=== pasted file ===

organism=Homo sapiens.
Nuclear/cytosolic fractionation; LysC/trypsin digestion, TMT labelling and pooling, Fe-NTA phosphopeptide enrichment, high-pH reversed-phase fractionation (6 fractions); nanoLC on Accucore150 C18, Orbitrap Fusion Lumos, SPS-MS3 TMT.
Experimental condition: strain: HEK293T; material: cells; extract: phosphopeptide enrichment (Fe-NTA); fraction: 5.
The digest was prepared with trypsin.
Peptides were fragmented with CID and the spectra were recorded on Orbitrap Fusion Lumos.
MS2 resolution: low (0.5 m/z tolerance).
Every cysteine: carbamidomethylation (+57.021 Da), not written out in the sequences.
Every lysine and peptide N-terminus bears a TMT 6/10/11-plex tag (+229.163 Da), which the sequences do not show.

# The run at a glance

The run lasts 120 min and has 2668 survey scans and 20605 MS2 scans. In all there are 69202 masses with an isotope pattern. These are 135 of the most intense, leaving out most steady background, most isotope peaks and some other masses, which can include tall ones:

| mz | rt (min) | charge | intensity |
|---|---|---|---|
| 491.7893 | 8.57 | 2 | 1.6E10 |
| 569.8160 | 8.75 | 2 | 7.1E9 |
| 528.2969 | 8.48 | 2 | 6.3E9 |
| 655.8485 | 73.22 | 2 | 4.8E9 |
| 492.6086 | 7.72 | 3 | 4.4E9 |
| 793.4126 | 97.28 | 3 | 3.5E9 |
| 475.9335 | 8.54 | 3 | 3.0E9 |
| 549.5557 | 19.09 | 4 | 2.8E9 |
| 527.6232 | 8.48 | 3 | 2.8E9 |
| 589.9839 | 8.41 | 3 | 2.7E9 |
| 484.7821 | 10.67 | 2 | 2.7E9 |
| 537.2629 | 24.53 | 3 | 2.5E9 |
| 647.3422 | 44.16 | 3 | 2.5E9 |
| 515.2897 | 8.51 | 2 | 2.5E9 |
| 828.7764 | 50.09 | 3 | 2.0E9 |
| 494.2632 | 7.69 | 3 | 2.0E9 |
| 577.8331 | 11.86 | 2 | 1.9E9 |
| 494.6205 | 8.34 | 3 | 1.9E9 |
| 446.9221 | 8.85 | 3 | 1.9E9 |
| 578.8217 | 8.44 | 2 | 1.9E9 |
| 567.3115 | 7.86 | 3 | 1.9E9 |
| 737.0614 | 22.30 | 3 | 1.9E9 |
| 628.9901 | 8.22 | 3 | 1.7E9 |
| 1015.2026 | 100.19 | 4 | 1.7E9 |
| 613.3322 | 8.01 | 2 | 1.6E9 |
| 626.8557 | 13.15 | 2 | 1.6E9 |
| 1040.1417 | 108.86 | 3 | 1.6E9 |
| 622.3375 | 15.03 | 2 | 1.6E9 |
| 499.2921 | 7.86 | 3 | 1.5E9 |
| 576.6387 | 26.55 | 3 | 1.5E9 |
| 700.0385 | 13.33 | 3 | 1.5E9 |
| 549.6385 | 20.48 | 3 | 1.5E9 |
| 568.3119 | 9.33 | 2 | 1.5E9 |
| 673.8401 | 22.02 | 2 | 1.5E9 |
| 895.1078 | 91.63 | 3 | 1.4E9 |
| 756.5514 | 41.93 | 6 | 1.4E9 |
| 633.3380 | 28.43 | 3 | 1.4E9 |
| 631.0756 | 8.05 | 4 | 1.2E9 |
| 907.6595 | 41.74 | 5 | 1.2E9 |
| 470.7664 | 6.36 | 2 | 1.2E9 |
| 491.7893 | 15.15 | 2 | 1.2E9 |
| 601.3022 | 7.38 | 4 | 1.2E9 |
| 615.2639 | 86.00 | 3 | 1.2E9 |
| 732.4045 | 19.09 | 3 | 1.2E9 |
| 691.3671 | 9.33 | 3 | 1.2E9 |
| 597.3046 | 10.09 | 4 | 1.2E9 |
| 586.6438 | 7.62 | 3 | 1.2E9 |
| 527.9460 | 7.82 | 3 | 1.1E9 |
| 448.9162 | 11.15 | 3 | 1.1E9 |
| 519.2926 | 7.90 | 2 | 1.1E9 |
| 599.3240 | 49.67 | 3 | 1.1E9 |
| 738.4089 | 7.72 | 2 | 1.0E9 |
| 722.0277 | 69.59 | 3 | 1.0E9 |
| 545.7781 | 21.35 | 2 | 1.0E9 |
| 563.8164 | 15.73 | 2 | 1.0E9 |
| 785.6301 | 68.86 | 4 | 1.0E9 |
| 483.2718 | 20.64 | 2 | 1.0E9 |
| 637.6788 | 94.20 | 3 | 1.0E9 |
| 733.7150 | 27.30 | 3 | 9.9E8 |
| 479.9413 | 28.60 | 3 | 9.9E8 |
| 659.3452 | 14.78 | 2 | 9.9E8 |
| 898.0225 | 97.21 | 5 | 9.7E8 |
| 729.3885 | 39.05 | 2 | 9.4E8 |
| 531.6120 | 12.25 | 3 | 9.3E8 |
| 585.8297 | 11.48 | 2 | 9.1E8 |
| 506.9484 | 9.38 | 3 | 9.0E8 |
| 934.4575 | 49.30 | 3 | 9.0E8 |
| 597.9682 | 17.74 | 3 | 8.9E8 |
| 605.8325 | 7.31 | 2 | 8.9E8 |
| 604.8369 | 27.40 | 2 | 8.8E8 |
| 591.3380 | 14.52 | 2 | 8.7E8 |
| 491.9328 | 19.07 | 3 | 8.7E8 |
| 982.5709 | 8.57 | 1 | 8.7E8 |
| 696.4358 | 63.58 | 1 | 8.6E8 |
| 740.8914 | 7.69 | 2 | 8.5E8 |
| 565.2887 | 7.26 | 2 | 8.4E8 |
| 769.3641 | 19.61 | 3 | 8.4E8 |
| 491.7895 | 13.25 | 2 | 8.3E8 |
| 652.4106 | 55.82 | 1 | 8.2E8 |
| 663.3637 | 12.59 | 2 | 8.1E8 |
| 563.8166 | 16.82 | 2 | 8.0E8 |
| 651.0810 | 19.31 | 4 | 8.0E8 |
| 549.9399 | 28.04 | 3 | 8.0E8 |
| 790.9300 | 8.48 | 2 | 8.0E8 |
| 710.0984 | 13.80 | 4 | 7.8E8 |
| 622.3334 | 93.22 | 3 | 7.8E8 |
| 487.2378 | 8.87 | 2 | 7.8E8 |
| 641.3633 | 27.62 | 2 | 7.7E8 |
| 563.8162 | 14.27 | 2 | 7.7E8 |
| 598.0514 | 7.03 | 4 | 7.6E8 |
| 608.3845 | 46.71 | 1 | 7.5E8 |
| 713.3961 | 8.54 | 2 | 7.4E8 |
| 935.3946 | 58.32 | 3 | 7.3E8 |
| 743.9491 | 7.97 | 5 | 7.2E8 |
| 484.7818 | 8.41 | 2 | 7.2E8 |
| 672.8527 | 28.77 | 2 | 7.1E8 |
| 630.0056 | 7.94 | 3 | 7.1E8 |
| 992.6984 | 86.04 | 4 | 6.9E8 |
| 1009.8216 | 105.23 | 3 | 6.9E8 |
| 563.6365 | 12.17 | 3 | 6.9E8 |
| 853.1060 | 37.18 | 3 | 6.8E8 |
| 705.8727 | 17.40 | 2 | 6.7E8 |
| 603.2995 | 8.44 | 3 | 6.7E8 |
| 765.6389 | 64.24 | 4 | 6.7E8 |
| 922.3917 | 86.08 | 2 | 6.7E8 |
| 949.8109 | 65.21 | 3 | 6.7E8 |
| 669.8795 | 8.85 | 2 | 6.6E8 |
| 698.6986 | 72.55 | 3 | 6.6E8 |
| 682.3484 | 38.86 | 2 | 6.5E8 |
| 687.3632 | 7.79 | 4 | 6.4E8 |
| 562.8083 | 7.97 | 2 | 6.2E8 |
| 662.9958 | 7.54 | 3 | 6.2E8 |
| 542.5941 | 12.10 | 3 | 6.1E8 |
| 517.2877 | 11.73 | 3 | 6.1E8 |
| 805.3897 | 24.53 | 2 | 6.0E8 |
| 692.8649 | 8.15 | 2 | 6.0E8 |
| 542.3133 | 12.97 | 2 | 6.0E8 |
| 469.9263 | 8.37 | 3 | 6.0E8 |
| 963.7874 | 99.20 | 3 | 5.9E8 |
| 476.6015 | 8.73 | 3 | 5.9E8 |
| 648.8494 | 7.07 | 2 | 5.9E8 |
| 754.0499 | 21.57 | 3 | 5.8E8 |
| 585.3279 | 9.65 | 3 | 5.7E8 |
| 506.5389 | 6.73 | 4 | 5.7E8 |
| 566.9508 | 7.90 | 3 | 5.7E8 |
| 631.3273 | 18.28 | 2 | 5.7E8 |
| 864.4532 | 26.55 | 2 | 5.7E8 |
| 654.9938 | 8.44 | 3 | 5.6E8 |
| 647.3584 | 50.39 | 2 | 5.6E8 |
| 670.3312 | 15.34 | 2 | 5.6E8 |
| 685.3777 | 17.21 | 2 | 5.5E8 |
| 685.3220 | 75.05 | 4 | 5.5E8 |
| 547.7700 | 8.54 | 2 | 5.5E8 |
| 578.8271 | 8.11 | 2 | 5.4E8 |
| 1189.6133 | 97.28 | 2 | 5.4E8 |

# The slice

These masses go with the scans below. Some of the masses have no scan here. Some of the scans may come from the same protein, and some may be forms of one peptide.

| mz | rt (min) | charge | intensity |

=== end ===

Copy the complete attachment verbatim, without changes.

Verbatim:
organism=Homo sapiens.
Nuclear/cytosolic fractionation; LysC/trypsin digestion, TMT labelling and pooling, Fe-NTA phosphopeptide enrichment, high-pH reversed-phase fractionation (6 fractions); nanoLC on Accucore150 C18, Orbitrap Fusion Lumos, SPS-MS3 TMT.
Experimental condition: strain: HEK293T; material: cells; extract: phosphopeptide enrichment (Fe-NTA); fraction: 5.
The digest was prepared with trypsin.
Peptides were fragmented with CID and the spectra were recorded on Orbitrap Fusion Lumos.
MS2 resolution: low (0.5 m/z tolerance).
Every cysteine: carbamidomethylation (+57.021 Da), not written out in the sequences.
Every lysine and peptide N-terminus bears a TMT 6/10/11-plex tag (+229.163 Da), which the sequences do not show.

# The run at a glance

The run lasts 120 min and has 2668 survey scans and 20605 MS2 scans. In all there are 69202 masses with an isotope pattern. These are 135 of the most intense, leaving out most steady background, most isotope peaks and some other masses, which can include tall ones:

| mz | rt (min) | charge | intensity |
|---|---|---|---|
| 491.7893 | 8.57 | 2 | 1.6E10 |
| 569.8160 | 8.75 | 2 | 7.1E9 |
| 528.2969 | 8.48 | 2 | 6.3E9 |
| 655.8485 | 73.22 | 2 | 4.8E9 |
| 492.6086 | 7.72 | 3 | 4.4E9 |
| 793.4126 | 97.28 | 3 | 3.5E9 |
| 475.9335 | 8.54 | 3 | 3.0E9 |
| 549.5557 | 19.09 | 4 | 2.8E9 |
| 527.6232 | 8.48 | 3 | 2.8E9 |
| 589.9839 | 8.41 | 3 | 2.7E9 |
| 484.7821 | 10.67 | 2 | 2.7E9 |
| 537.2629 | 24.53 | 3 | 2.5E9 |
| 647.3422 | 44.16 | 3 | 2.5E9 |
| 515.2897 | 8.51 | 2 | 2.5E9 |
| 828.7764 | 50.09 | 3 | 2.0E9 |
| 494.2632 | 7.69 | 3 | 2.0E9 |
| 577.8331 | 11.86 | 2 | 1.9E9 |
| 494.6205 | 8.34 | 3 | 1.9E9 |
| 446.9221 | 8.85 | 3 | 1.9E9 |
| 578.8217 | 8.44 | 2 | 1.9E9 |
| 567.3115 | 7.86 | 3 | 1.9E9 |
| 737.0614 | 22.30 | 3 | 1.9E9 |
| 628.9901 | 8.22 | 3 | 1.7E9 |
| 1015.2026 | 100.19 | 4 | 1.7E9 |
| 613.3322 | 8.01 | 2 | 1.6E9 |
| 626.8557 | 13.15 | 2 | 1.6E9 |
| 1040.1417 | 108.86 | 3 | 1.6E9 |
| 622.3375 | 15.03 | 2 | 1.6E9 |
| 499.2921 | 7.86 | 3 | 1.5E9 |
| 576.6387 | 26.55 | 3 | 1.5E9 |
| 700.0385 | 13.33 | 3 | 1.5E9 |
| 549.6385 | 20.48 | 3 | 1.5E9 |
| 568.3119 | 9.33 | 2 | 1.5E9 |
| 673.8401 | 22.02 | 2 | 1.5E9 |
| 895.1078 | 91.63 | 3 | 1.4E9 |
| 756.5514 | 41.93 | 6 | 1.4E9 |
| 633.3380 | 28.43 | 3 | 1.4E9 |
| 631.0756 | 8.05 | 4 | 1.2E9 |
| 907.6595 | 41.74 | 5 | 1.2E9 |
| 470.7664 | 6.36 | 2 | 1.2E9 |
| 491.7893 | 15.15 | 2 | 1.2E9 |
| 601.3022 | 7.38 | 4 | 1.2E9 |
| 615.2639 | 86.00 | 3 | 1.2E9 |
| 732.4045 | 19.09 | 3 | 1.2E9 |
| 691.3671 | 9.33 | 3 | 1.2E9 |
| 597.3046 | 10.09 | 4 | 1.2E9 |
| 586.6438 | 7.62 | 3 | 1.2E9 |
| 527.9460 | 7.82 | 3 | 1.1E9 |
| 448.9162 | 11.15 | 3 | 1.1E9 |
| 519.2926 | 7.90 | 2 | 1.1E9 |
| 599.3240 | 49.67 | 3 | 1.1E9 |
| 738.4089 | 7.72 | 2 | 1.0E9 |
| 722.0277 | 69.59 | 3 | 1.0E9 |
| 545.7781 | 21.35 | 2 | 1.0E9 |
| 563.8164 | 15.73 | 2 | 1.0E9 |
| 785.6301 | 68.86 | 4 | 1.0E9 |
| 483.2718 | 20.64 | 2 | 1.0E9 |
| 637.6788 | 94.20 | 3 | 1.0E9 |
| 733.7150 | 27.30 | 3 | 9.9E8 |
| 479.9413 | 28.60 | 3 | 9.9E8 |
| 659.3452 | 14.78 | 2 | 9.9E8 |
| 898.0225 | 97.21 | 5 | 9.7E8 |
| 729.3885 | 39.05 | 2 | 9.4E8 |
| 531.6120 | 12.25 | 3 | 9.3E8 |
| 585.8297 | 11.48 | 2 | 9.1E8 |
| 506.9484 | 9.38 | 3 | 9.0E8 |
| 934.4575 | 49.30 | 3 | 9.0E8 |
| 597.9682 | 17.74 | 3 | 8.9E8 |
| 605.8325 | 7.31 | 2 | 8.9E8 |
| 604.8369 | 27.40 | 2 | 8.8E8 |
| 591.3380 | 14.52 | 2 | 8.7E8 |
| 491.9328 | 19.07 | 3 | 8.7E8 |
| 982.5709 | 8.57 | 1 | 8.7E8 |
| 696.4358 | 63.58 | 1 | 8.6E8 |
| 740.8914 | 7.69 | 2 | 8.5E8 |
| 565.2887 | 7.26 | 2 | 8.4E8 |
| 769.3641 | 19.61 | 3 | 8.4E8 |
| 491.7895 | 13.25 | 2 | 8.3E8 |
| 652.4106 | 55.82 | 1 | 8.2E8 |
| 663.3637 | 12.59 | 2 | 8.1E8 |
| 563.8166 | 16.82 | 2 | 8.0E8 |
| 651.0810 | 19.31 | 4 | 8.0E8 |
| 549.9399 | 28.04 | 3 | 8.0E8 |
| 790.9300 | 8.48 | 2 | 8.0E8 |
| 710.0984 | 13.80 | 4 | 7.8E8 |
| 622.3334 | 93.22 | 3 | 7.8E8 |
| 487.2378 | 8.87 | 2 | 7.8E8 |
| 641.3633 | 27.62 | 2 | 7.7E8 |
| 563.8162 | 14.27 | 2 | 7.7E8 |
| 598.0514 | 7.03 | 4 | 7.6E8 |
| 608.3845 | 46.71 | 1 | 7.5E8 |
| 713.3961 | 8.54 | 2 | 7.4E8 |
| 935.3946 | 58.32 | 3 | 7.3E8 |
| 743.9491 | 7.97 | 5 | 7.2E8 |
| 484.7818 | 8.41 | 2 | 7.2E8 |
| 672.8527 | 28.77 | 2 | 7.1E8 |
| 630.0056 | 7.94 | 3 | 7.1E8 |
| 992.6984 | 86.04 | 4 | 6.9E8 |
| 1009.8216 | 105.23 | 3 | 6.9E8 |
| 563.6365 | 12.17 | 3 | 6.9E8 |
| 853.1060 | 37.18 | 3 | 6.8E8 |
| 705.8727 | 17.40 | 2 | 6.7E8 |
| 603.2995 | 8.44 | 3 | 6.7E8 |
| 765.6389 | 64.24 | 4 | 6.7E8 |
| 922.3917 | 86.08 | 2 | 6.7E8 |
| 949.8109 | 65.21 | 3 | 6.7E8 |
| 669.8795 | 8.85 | 2 | 6.6E8 |
| 698.6986 | 72.55 | 3 | 6.6E8 |
| 682.3484 | 38.86 | 2 | 6.5E8 |
| 687.3632 | 7.79 | 4 | 6.4E8 |
| 562.8083 | 7.97 | 2 | 6.2E8 |
| 662.9958 | 7.54 | 3 | 6.2E8 |
| 542.5941 | 12.10 | 3 | 6.1E8 |
| 517.2877 | 11.73 | 3 | 6.1E8 |
| 805.3897 | 24.53 | 2 | 6.0E8 |
| 692.8649 | 8.15 | 2 | 6.0E8 |
| 542.3133 | 12.97 | 2 | 6.0E8 |
| 469.9263 | 8.37 | 3 | 6.0E8 |
| 963.7874 | 99.20 | 3 | 5.9E8 |
| 476.6015 | 8.73 | 3 | 5.9E8 |
| 648.8494 | 7.07 | 2 | 5.9E8 |
| 754.0499 | 21.57 | 3 | 5.8E8 |
| 585.3279 | 9.65 | 3 | 5.7E8 |
| 506.5389 | 6.73 | 4 | 5.7E8 |
| 566.9508 | 7.90 | 3 | 5.7E8 |
| 631.3273 | 18.28 | 2 | 5.7E8 |
| 864.4532 | 26.55 | 2 | 5.7E8 |
| 654.9938 | 8.44 | 3 | 5.6E8 |
| 647.3584 | 50.39 | 2 | 5.6E8 |
| 670.3312 | 15.34 | 2 | 5.6E8 |
| 685.3777 | 17.21 | 2 | 5.5E8 |
| 685.3220 | 75.05 | 4 | 5.5E8 |
| 547.7700 | 8.54 | 2 | 5.5E8 |
| 578.8271 | 8.11 | 2 | 5.4E8 |
| 1189.6133 | 97.28 | 2 | 5.4E8 |

# The slice

These masses go with the scans below. Some of the masses have no scan here. Some of the scans may come from the same protein, and some may be forms of one peptide.

| mz | rt (min) | charge | intensity |